Why & How to Use Task Cards in The Classroom

Why?

Task Cards Save Paper: Using task cards can cut down on the number of copies and paper used because you don’t need to make a set for each student and if laminated or kept in protective sleeves, they can be used for years without printing new copies. 

Task Cards Increase Engagement: They add to student engagement because they add novelty. Paper and pencil practice is certainly useful, but can become dull and routine.  Using dry erase markers on a task card can mix things up a bit.  Also, task cards can be printed with fun colors and clip art to add interest for the students.

How? 

Centers and or Work Stations – Print cards and keep in small containers or baggies.  Have students work in pairs or groups solving problems on task cards and recording on a record sheet.  I like using record sheets for two reasons. One, the students are more likely to stay on task if they know they will have to turn something in at the end of the center. And, the other reason, I like to look over the record sheets to see if students need re-teaching or extra help with the skill/concept worked on in the center.  If you do not have a lot of copy paper you can always have students use notebook paper to create a record sheet.  Have them write the name of the center on the paper and then number or letter their answers.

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Whole Class Cooperative Groups – My suggestions for whole class would be the same as for work stations & centers except you would need one set of task cards for each table group.  After learning or reviewing a concept with whole class, the students could work on the cards with their table groups.   After the group work you could have a class discussion about the task cards as a way to wrap up. Another whole class activity which would require only one set of task cards is a “Scoot” or circuit.  To set up a Scoot you have a different task card on each desk and have the students work in pairs rotating around the set of task cards in numerical or alphabetical offer.  Some teachers will set a timer for scoot and others will let students move as they finish.  For a FREE  “Scoot Record Sheet” that can be used with any set of task cards, click here.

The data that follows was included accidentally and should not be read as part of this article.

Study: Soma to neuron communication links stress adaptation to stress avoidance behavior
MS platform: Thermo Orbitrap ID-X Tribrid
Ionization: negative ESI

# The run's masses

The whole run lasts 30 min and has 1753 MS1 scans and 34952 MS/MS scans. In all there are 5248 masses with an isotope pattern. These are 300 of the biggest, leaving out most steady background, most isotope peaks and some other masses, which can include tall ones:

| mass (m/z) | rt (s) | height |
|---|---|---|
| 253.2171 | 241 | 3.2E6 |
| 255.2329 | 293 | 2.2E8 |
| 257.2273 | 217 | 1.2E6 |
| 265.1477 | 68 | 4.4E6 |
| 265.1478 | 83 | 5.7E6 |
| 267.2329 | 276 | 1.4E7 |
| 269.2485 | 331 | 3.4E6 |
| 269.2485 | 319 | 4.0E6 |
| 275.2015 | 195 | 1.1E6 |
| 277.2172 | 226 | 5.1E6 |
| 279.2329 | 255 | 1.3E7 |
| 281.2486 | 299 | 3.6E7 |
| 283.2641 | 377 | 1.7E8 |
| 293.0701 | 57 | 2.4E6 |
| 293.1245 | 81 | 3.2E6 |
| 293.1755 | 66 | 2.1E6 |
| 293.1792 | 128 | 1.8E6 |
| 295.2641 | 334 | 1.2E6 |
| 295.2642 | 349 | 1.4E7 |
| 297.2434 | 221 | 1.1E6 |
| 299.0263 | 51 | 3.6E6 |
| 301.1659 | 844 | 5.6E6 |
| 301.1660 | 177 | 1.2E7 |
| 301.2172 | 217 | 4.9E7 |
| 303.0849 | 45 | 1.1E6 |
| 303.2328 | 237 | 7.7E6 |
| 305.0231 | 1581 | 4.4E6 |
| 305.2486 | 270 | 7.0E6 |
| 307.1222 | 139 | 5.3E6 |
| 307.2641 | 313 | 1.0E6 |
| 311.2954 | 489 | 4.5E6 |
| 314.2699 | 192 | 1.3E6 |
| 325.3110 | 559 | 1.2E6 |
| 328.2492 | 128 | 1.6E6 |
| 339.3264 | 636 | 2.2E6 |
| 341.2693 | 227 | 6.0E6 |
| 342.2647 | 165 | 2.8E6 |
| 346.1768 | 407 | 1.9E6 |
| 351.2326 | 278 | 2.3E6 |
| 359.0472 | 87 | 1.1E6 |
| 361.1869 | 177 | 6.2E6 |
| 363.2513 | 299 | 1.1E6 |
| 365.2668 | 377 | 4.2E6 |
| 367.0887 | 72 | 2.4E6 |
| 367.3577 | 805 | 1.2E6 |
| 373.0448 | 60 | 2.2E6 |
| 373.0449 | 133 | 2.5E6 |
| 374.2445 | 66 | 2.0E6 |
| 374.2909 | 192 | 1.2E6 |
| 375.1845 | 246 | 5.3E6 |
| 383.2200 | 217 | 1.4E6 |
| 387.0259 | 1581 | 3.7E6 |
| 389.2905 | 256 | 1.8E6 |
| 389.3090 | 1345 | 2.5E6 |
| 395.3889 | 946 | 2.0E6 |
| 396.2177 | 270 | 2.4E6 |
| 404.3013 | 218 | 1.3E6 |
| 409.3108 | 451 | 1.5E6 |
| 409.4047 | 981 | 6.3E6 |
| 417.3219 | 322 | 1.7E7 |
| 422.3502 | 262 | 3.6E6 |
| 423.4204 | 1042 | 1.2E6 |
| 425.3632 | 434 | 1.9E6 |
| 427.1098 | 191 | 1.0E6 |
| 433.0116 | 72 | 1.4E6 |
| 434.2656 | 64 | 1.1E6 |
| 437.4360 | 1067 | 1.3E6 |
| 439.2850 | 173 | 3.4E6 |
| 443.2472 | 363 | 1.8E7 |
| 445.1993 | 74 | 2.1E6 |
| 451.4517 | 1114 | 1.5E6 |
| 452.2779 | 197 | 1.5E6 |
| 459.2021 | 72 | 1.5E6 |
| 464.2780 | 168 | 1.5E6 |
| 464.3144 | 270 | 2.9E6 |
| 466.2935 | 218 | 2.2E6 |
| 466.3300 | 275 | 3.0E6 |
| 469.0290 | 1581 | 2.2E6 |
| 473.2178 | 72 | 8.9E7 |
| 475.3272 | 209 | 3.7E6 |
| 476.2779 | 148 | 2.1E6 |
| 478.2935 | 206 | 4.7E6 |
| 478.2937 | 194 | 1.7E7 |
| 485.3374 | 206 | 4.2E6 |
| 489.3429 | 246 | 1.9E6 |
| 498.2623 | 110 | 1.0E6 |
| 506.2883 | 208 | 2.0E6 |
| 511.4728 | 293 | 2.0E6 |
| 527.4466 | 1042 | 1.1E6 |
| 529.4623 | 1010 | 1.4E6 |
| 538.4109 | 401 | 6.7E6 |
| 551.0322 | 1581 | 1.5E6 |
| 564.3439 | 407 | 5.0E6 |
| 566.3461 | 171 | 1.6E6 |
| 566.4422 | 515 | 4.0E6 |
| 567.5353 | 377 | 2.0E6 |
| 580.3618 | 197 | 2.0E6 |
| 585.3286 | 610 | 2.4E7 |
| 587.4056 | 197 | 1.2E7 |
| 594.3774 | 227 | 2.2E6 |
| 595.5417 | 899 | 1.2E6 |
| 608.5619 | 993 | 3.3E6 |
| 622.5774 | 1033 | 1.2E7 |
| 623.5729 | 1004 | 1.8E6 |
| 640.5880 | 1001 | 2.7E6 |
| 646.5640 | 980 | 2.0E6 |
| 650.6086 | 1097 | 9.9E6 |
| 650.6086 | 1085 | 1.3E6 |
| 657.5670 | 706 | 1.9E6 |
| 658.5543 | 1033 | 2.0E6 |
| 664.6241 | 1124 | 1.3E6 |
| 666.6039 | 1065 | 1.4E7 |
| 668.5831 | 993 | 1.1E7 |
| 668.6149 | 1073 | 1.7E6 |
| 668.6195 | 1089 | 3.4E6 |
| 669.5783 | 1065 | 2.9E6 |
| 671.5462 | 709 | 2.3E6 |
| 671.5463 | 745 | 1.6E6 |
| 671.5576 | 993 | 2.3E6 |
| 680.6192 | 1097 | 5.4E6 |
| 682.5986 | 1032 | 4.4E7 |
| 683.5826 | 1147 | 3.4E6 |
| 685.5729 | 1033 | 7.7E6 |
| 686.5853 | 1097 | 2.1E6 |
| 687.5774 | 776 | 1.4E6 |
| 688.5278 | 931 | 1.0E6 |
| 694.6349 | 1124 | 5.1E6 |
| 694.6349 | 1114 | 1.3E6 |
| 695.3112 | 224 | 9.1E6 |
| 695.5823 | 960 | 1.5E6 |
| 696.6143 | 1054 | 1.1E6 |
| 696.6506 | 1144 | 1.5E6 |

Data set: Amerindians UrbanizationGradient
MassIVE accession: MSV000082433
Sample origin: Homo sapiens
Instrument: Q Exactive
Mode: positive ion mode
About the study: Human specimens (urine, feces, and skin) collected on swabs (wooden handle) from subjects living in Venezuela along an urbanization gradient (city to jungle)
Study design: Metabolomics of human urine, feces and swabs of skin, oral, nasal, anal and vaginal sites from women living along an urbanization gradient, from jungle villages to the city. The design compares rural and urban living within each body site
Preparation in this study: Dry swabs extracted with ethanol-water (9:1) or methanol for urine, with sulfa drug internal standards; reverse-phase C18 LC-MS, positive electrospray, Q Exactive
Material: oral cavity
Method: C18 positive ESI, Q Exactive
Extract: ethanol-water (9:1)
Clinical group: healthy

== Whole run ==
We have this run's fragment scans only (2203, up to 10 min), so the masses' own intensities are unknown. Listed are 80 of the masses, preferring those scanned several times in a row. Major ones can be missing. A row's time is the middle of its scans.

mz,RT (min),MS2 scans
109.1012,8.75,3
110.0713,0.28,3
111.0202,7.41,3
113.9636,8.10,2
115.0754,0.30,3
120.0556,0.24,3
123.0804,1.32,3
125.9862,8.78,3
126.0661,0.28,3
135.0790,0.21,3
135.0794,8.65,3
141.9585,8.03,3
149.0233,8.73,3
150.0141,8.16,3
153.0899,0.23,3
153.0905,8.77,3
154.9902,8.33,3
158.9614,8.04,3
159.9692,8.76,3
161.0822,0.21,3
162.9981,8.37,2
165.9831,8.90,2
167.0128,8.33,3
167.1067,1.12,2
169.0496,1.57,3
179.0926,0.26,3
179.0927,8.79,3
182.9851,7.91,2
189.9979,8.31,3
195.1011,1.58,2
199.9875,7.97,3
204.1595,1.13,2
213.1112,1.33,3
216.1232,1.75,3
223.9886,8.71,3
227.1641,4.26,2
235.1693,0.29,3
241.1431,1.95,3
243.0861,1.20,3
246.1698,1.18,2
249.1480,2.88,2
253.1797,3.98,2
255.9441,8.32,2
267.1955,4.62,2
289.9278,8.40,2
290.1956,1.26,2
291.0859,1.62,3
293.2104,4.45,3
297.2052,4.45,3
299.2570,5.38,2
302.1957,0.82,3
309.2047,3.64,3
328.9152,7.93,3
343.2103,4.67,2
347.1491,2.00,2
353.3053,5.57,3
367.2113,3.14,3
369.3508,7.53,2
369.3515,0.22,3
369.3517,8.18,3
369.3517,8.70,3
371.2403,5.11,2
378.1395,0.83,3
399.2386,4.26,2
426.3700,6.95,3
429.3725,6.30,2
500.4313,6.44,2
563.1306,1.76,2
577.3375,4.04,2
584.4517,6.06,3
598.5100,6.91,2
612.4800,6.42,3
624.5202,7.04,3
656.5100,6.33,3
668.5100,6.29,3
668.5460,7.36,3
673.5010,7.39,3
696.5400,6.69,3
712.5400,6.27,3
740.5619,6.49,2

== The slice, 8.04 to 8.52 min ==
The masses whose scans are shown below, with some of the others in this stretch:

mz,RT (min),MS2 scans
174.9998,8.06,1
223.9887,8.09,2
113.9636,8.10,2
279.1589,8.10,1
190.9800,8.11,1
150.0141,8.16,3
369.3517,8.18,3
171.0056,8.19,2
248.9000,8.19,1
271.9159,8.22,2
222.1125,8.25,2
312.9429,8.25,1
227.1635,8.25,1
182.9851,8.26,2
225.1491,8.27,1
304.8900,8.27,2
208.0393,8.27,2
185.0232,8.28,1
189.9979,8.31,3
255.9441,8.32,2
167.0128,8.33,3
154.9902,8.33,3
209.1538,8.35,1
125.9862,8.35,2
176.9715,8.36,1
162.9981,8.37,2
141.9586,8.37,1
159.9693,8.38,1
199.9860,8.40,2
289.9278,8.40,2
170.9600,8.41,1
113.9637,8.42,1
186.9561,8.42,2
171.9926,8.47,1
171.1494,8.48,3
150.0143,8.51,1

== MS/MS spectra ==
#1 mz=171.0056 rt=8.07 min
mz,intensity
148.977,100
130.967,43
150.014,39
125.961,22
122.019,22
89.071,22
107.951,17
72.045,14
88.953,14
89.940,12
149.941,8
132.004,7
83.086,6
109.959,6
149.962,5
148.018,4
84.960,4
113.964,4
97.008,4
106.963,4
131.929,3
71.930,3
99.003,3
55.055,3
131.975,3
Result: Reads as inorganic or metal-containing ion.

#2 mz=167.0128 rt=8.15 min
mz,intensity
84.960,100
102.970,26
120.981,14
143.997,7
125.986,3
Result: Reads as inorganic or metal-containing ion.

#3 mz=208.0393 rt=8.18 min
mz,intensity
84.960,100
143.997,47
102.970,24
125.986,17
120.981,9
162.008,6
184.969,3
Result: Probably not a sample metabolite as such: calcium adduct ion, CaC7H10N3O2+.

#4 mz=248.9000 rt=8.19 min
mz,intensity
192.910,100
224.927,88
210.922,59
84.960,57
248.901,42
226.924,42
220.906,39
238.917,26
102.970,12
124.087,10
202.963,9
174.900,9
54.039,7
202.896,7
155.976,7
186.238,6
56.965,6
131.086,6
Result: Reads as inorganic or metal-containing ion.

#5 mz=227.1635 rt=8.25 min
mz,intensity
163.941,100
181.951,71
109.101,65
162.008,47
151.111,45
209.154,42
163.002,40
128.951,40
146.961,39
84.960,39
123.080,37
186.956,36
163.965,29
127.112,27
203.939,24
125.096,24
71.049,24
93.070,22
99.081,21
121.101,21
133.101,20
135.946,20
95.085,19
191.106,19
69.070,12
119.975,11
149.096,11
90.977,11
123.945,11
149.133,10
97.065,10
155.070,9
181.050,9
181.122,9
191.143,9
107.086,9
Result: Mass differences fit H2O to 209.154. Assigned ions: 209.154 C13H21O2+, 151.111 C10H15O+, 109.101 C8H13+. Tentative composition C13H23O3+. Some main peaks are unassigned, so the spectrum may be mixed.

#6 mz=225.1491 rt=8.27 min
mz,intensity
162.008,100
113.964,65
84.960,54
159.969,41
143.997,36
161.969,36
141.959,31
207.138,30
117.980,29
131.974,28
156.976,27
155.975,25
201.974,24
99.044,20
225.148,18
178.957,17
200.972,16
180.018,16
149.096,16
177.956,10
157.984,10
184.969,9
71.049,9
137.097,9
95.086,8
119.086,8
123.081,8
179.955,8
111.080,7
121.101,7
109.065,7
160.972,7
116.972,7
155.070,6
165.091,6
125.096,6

ScootSheetPREVIEW

 

 

 

 

 

 

 

Differentiating Small Groups or One on One Tutorials – You can select individual task cards for students based on individual needs.  You can use the cards as cards. Or you can print an entire page and put into a sleeve to use with dry erase.  Kept in sleeves like this makes storage easy, just put in a 3 ring binder organized by subject.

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Early Finishers and Extensions – If you have students who finish work early, need a different assignment, or students who need extensions to their assignments, you can set up a task cards in a file box or plastic containers in a special location.  Label files or drawers with letters or numbers and let individual students know ahead of time which letter/number set they can work on when finished with regular class work (or instead of regular class work for students needing a different assignment).   Another option for early finishers and extensions is to set up a scavenger hunt around the room.  For directions on making a scavenger hunt with task cards, see this post. 

 

 

15 thoughts on “Why & How to Use Task Cards in The Classroom

  1. Thank you SO much for this clear and concise explanation of Task Cards. I have often seen them as a product on Teachers pay Teachers, but I haven’t really understood their purpose or what they were intended to be used for. This is so informative and helpful.

    Also, love the idea of using sleeves. I have used laminating sheets in the past that the dry erase markers stuck to and didn’t clean off of easily. My go-to at the moment is using clear contact paper which I can pick up at Dollar Tree, but using sleeves sounds even better since they could easily be stored in a three ring binder without needing to punch holes. LOVE it!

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    • Thanks Christina! Happy that you learned something new! A few years ago when I started seeing task cards pop up on TpT and blogs, I wasn’t really sure either. But once I started using them I was hooked!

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  2. This was a new idea for me so I appreciate how you explained everything in detail. And everyone can appreciate the free record sheets! Thanks!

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  3. I use task cards (and stations) at least twice a week in my 8th grade science classroom. It’s such a great way to engage students but have them review on their own. It allows me the chance to focus on a few small groups that really need more of my attention. The “faster learners” like them because they can move at their own pace. For my last task card, I usually have it as an independent practice (or homework) handout. You explained the benefits of task cards very well. Thank you for promoting them. I really believe every teacher in every subject area should try them out.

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  4. Love this post. We use task card centers in kindergarten. That way students can choose how many they want to do- and they don’t get bored. Of an activity takes too long or is too hard for them, they don’t get as much benefit from them! Great post!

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